Thursday, July 22, 2010

Statistics Canada, Dr. Munir Sheikh, and the long form

Yesterday was indeed a sad day for public servants in Canada when one of their finest had to resign in order to best serve his country. Dr. Munir Sheikh, in his resignation letter, has offered Statistics Canada’s assessment that a voluntary survey cannot be a substitute for the mandatory survey.

The controversy started with the federal government trying to change the mandatory nature of the long form of the census to a voluntary one. The Industry Minister implied all along that his decision was backed by the world reputed Statistics Canada. Dr. Sheikh’s resignation letter (which was hurriedly removed from the agency’s website today, but we had preserved it yesterday) however has set the record straight.


Industry Minister Tony Clement claimed multiple times that Statistics Canada was in agreement with his decision to change the survey form. Munir Sheikh’s resignation proves that this was never the case.  We believe that Minister Clement should therefore resign as a minister and as a member of the Parliament for misrepresenting and maligning one of Canada’s finest institution.

It was only a few weeks ago that Minister  Clement asked Canadians to trust Statistics Canada on the controversy surrounding census’s long form. In his resignation letter, the former chief statistician, Dr. Munir Sheikh, has explicitly stated that the voluntary survey cannot be a substitute for the mandatory survey.

I do trust Statistics Canada and after learning the agency’s opinion, I now request Mr. Clement to reverse his decision, which has already been criticised by academics, businesses, and charities.

Mr. Clement had also argued that some of the data collected in the long form was not needed by the government. This is hardly the case unless one assumes that Minister Clement represents all government in Canada. The opposition to his decision by most provincial and all municipal governments suggest that Mr. Clement has exceeded his authority by making a statement on behalf of all tiers of governments and crown corporations, who rely on the census to deliver critical services to Canadians.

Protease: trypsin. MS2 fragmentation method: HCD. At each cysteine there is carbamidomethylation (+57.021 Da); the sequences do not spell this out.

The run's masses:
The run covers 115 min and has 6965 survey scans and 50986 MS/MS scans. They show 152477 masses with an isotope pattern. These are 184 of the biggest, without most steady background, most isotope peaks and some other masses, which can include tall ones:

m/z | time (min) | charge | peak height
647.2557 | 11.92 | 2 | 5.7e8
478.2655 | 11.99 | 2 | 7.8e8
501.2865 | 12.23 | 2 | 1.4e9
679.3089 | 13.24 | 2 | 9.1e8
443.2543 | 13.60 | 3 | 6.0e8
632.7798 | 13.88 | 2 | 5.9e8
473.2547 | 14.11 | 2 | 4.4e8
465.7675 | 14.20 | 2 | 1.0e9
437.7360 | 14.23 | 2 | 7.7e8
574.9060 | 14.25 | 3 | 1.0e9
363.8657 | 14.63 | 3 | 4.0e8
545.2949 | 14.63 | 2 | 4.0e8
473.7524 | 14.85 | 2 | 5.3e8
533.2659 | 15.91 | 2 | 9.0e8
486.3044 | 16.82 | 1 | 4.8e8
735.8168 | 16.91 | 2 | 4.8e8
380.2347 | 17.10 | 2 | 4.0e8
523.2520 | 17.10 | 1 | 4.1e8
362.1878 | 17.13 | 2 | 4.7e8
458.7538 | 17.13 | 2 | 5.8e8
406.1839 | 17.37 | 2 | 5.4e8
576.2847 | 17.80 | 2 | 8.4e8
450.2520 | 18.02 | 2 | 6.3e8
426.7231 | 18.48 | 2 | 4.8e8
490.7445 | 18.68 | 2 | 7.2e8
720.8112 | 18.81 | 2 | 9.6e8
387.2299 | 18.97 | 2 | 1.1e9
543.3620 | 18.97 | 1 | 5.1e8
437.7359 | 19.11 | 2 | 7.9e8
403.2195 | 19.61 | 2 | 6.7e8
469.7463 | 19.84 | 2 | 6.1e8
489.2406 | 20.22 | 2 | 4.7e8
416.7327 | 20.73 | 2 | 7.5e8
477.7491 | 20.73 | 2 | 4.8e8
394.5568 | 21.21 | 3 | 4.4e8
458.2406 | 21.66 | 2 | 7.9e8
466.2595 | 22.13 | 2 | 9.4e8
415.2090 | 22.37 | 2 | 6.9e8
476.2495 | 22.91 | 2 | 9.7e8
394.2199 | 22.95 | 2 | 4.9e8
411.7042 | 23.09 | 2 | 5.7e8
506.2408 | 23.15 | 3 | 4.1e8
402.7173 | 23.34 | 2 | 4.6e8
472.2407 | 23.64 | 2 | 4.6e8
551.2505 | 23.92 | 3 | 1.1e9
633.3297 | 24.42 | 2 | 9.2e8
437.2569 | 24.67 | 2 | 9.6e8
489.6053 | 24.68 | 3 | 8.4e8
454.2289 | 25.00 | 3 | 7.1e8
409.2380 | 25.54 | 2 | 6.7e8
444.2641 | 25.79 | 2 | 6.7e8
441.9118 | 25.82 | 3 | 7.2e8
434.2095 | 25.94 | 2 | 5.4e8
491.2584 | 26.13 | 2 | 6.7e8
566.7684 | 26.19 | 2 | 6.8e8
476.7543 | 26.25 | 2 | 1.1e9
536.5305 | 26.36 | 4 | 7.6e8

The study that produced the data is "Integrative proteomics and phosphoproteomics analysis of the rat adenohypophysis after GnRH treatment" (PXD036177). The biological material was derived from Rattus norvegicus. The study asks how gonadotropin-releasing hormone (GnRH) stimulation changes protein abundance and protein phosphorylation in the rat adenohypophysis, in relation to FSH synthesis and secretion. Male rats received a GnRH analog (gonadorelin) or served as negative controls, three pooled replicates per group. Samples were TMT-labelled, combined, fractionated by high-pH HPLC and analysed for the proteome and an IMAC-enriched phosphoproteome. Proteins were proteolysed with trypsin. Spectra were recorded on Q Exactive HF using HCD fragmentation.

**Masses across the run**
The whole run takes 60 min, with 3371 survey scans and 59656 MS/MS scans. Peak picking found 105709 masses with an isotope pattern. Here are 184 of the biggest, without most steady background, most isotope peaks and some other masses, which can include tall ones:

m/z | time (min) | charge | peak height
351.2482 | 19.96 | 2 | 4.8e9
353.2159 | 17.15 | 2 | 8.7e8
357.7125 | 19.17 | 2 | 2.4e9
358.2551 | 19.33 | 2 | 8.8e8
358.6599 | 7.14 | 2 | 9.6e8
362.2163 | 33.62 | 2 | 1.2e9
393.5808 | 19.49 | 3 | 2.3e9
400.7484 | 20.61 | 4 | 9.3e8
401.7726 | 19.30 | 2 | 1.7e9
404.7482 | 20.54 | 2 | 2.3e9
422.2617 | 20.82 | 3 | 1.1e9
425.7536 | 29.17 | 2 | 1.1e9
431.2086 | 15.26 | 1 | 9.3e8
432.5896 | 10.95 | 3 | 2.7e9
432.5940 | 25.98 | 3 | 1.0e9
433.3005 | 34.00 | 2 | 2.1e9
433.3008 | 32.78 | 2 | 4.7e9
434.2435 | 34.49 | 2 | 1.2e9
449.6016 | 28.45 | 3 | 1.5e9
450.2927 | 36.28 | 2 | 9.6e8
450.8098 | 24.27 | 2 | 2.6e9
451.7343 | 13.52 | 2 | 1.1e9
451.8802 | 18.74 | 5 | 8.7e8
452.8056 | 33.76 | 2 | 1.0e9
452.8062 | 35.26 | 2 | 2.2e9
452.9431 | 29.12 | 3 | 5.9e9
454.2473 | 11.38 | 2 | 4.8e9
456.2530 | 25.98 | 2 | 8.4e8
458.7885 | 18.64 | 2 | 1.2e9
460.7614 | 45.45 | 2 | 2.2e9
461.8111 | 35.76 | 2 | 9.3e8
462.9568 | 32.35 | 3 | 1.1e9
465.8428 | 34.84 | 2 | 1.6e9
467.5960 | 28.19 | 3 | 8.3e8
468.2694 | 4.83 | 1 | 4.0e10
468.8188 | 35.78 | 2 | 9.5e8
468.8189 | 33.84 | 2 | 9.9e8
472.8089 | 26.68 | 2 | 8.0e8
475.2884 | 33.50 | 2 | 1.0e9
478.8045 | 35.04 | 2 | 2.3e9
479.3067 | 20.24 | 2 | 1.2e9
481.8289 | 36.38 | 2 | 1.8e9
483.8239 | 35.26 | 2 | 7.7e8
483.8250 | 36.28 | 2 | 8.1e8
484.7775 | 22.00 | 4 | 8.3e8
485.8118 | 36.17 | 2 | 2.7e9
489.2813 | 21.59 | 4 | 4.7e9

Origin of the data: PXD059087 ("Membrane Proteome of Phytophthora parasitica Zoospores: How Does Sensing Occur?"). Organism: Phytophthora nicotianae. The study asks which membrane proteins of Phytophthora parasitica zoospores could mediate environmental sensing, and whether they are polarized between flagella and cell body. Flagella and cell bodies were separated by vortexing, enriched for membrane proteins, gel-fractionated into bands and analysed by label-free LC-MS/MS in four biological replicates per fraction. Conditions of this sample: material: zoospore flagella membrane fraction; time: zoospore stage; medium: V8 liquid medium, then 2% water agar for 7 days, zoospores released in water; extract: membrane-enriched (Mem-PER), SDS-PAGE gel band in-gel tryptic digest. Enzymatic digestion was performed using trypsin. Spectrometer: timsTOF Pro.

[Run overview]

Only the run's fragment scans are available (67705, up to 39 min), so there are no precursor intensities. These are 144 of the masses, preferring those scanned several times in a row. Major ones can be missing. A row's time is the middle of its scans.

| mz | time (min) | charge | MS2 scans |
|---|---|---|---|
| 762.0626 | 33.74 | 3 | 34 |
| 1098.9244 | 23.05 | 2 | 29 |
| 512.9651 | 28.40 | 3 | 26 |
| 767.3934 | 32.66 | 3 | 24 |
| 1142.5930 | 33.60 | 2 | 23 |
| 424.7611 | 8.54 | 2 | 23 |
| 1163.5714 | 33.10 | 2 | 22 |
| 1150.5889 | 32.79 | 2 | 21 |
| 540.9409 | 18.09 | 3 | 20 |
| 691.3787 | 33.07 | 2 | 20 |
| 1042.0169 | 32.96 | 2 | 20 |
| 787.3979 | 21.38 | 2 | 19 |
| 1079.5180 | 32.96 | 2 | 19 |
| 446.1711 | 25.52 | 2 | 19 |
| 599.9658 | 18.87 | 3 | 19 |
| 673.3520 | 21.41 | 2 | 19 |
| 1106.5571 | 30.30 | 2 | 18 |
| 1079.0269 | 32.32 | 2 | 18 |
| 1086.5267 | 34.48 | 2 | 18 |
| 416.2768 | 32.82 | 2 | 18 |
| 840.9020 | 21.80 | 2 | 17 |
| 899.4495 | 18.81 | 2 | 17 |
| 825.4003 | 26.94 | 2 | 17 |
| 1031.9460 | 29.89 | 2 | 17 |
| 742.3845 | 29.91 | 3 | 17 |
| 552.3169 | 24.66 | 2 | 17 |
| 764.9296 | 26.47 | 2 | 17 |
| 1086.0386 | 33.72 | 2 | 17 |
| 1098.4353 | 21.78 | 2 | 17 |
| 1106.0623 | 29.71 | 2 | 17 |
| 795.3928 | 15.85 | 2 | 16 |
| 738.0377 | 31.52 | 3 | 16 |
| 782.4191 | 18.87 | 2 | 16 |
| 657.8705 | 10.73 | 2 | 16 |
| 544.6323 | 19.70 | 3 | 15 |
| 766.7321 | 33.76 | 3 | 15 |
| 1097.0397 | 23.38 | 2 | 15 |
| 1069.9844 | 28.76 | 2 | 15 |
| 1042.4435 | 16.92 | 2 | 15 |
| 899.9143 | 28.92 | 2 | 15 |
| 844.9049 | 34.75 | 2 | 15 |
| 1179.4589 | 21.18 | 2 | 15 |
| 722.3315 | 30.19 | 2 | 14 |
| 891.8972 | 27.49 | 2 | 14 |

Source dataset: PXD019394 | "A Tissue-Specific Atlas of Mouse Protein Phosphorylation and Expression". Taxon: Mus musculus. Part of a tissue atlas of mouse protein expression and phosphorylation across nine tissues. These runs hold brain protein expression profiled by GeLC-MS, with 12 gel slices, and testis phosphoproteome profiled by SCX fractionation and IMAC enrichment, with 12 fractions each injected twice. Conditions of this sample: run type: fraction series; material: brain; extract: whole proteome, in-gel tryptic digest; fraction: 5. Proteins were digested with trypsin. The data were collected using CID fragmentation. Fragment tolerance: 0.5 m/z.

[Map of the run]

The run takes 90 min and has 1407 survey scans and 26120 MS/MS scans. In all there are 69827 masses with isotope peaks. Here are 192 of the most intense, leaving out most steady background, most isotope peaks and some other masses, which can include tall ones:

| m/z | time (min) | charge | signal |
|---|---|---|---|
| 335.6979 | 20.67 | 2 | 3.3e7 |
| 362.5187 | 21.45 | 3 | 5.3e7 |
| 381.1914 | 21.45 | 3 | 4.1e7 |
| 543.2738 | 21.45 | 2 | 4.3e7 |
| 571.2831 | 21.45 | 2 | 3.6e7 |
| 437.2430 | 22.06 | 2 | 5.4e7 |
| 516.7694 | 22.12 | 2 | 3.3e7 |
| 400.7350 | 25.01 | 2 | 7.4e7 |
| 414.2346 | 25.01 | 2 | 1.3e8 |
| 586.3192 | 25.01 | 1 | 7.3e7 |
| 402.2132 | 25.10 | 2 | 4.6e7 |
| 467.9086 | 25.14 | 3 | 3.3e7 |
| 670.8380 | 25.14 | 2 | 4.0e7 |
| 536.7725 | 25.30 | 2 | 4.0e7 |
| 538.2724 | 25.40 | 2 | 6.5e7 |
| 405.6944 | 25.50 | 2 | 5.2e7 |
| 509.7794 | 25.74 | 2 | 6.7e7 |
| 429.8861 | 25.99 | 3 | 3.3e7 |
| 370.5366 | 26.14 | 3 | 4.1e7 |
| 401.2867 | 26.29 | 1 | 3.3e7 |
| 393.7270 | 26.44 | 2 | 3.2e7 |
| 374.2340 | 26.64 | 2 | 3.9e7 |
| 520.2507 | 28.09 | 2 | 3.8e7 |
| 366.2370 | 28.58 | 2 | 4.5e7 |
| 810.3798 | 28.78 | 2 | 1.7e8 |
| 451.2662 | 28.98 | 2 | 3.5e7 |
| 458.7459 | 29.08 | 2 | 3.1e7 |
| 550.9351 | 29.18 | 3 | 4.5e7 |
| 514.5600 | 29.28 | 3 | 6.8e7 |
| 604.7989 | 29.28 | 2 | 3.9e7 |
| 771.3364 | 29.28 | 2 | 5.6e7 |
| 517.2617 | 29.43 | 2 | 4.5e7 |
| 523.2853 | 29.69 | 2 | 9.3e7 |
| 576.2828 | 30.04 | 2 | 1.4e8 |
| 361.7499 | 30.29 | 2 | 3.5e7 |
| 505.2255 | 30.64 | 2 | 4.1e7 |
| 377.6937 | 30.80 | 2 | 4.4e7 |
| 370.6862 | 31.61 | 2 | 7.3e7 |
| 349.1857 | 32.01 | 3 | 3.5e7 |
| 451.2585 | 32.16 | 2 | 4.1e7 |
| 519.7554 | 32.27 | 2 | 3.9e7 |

Minister Clement has further argued that the decision to change mandatory long form census to voluntary was based on the government’s belief that it should not ask intrusive questions of Canadians. This gives the impression that Prime Minister Stephen Harper’s government respects individual rights and freedoms.

The reality, however, is quite different. This is the same government that refused to spend a dime of foreign aid to provide safe abortions to women in developing countries. It’s a government so blinded by its ideology that it felt entitled to tinker with women’s health. This government is not even remotely concerned about individual’s rights and freedoms.

It is imperative for Canadians to speak out to prevent this government from doing irrevocable damage to Statistics Canada and to ensure that informed decision making practices, which rely on Census data, continue in Canada.

Lastly, Minister Clement is wrong in defending his government’s unconsidered decision to change the long-form census survey from mandatory to voluntary.  The fact that some may find it onerous to respond to long-form census survey is not a sufficient reason to change the nature of Canada’s census.

It also sets a wrong precedent for Statistics Canada who conducts numerous other industry surveys.  The Canadian businesses will not be far behind asking for exemption for the same reason from Statistics Canada’s industry surveys.

The Minister is also misguided in his assertion that the voluntary survey will have a larger unbiased response. The US Census Bureau in 2003 compared the response rates for the mandatory American Community Survey by sending a portion of the respondents the same survey but indicating that their response was voluntary. The change from mandatory to voluntary survey resulted in a huge 20.7% decline in response rate.

Lastly, the US Census Bureau also concluded that the voluntary survey would be much more expensive ($59.2 million more in 2005 dollars) to conduct than the mandatory survey.

Canadians will be well-served if Mr. Clement would come to his senses and leave the census as is. Or better, he should simply resign.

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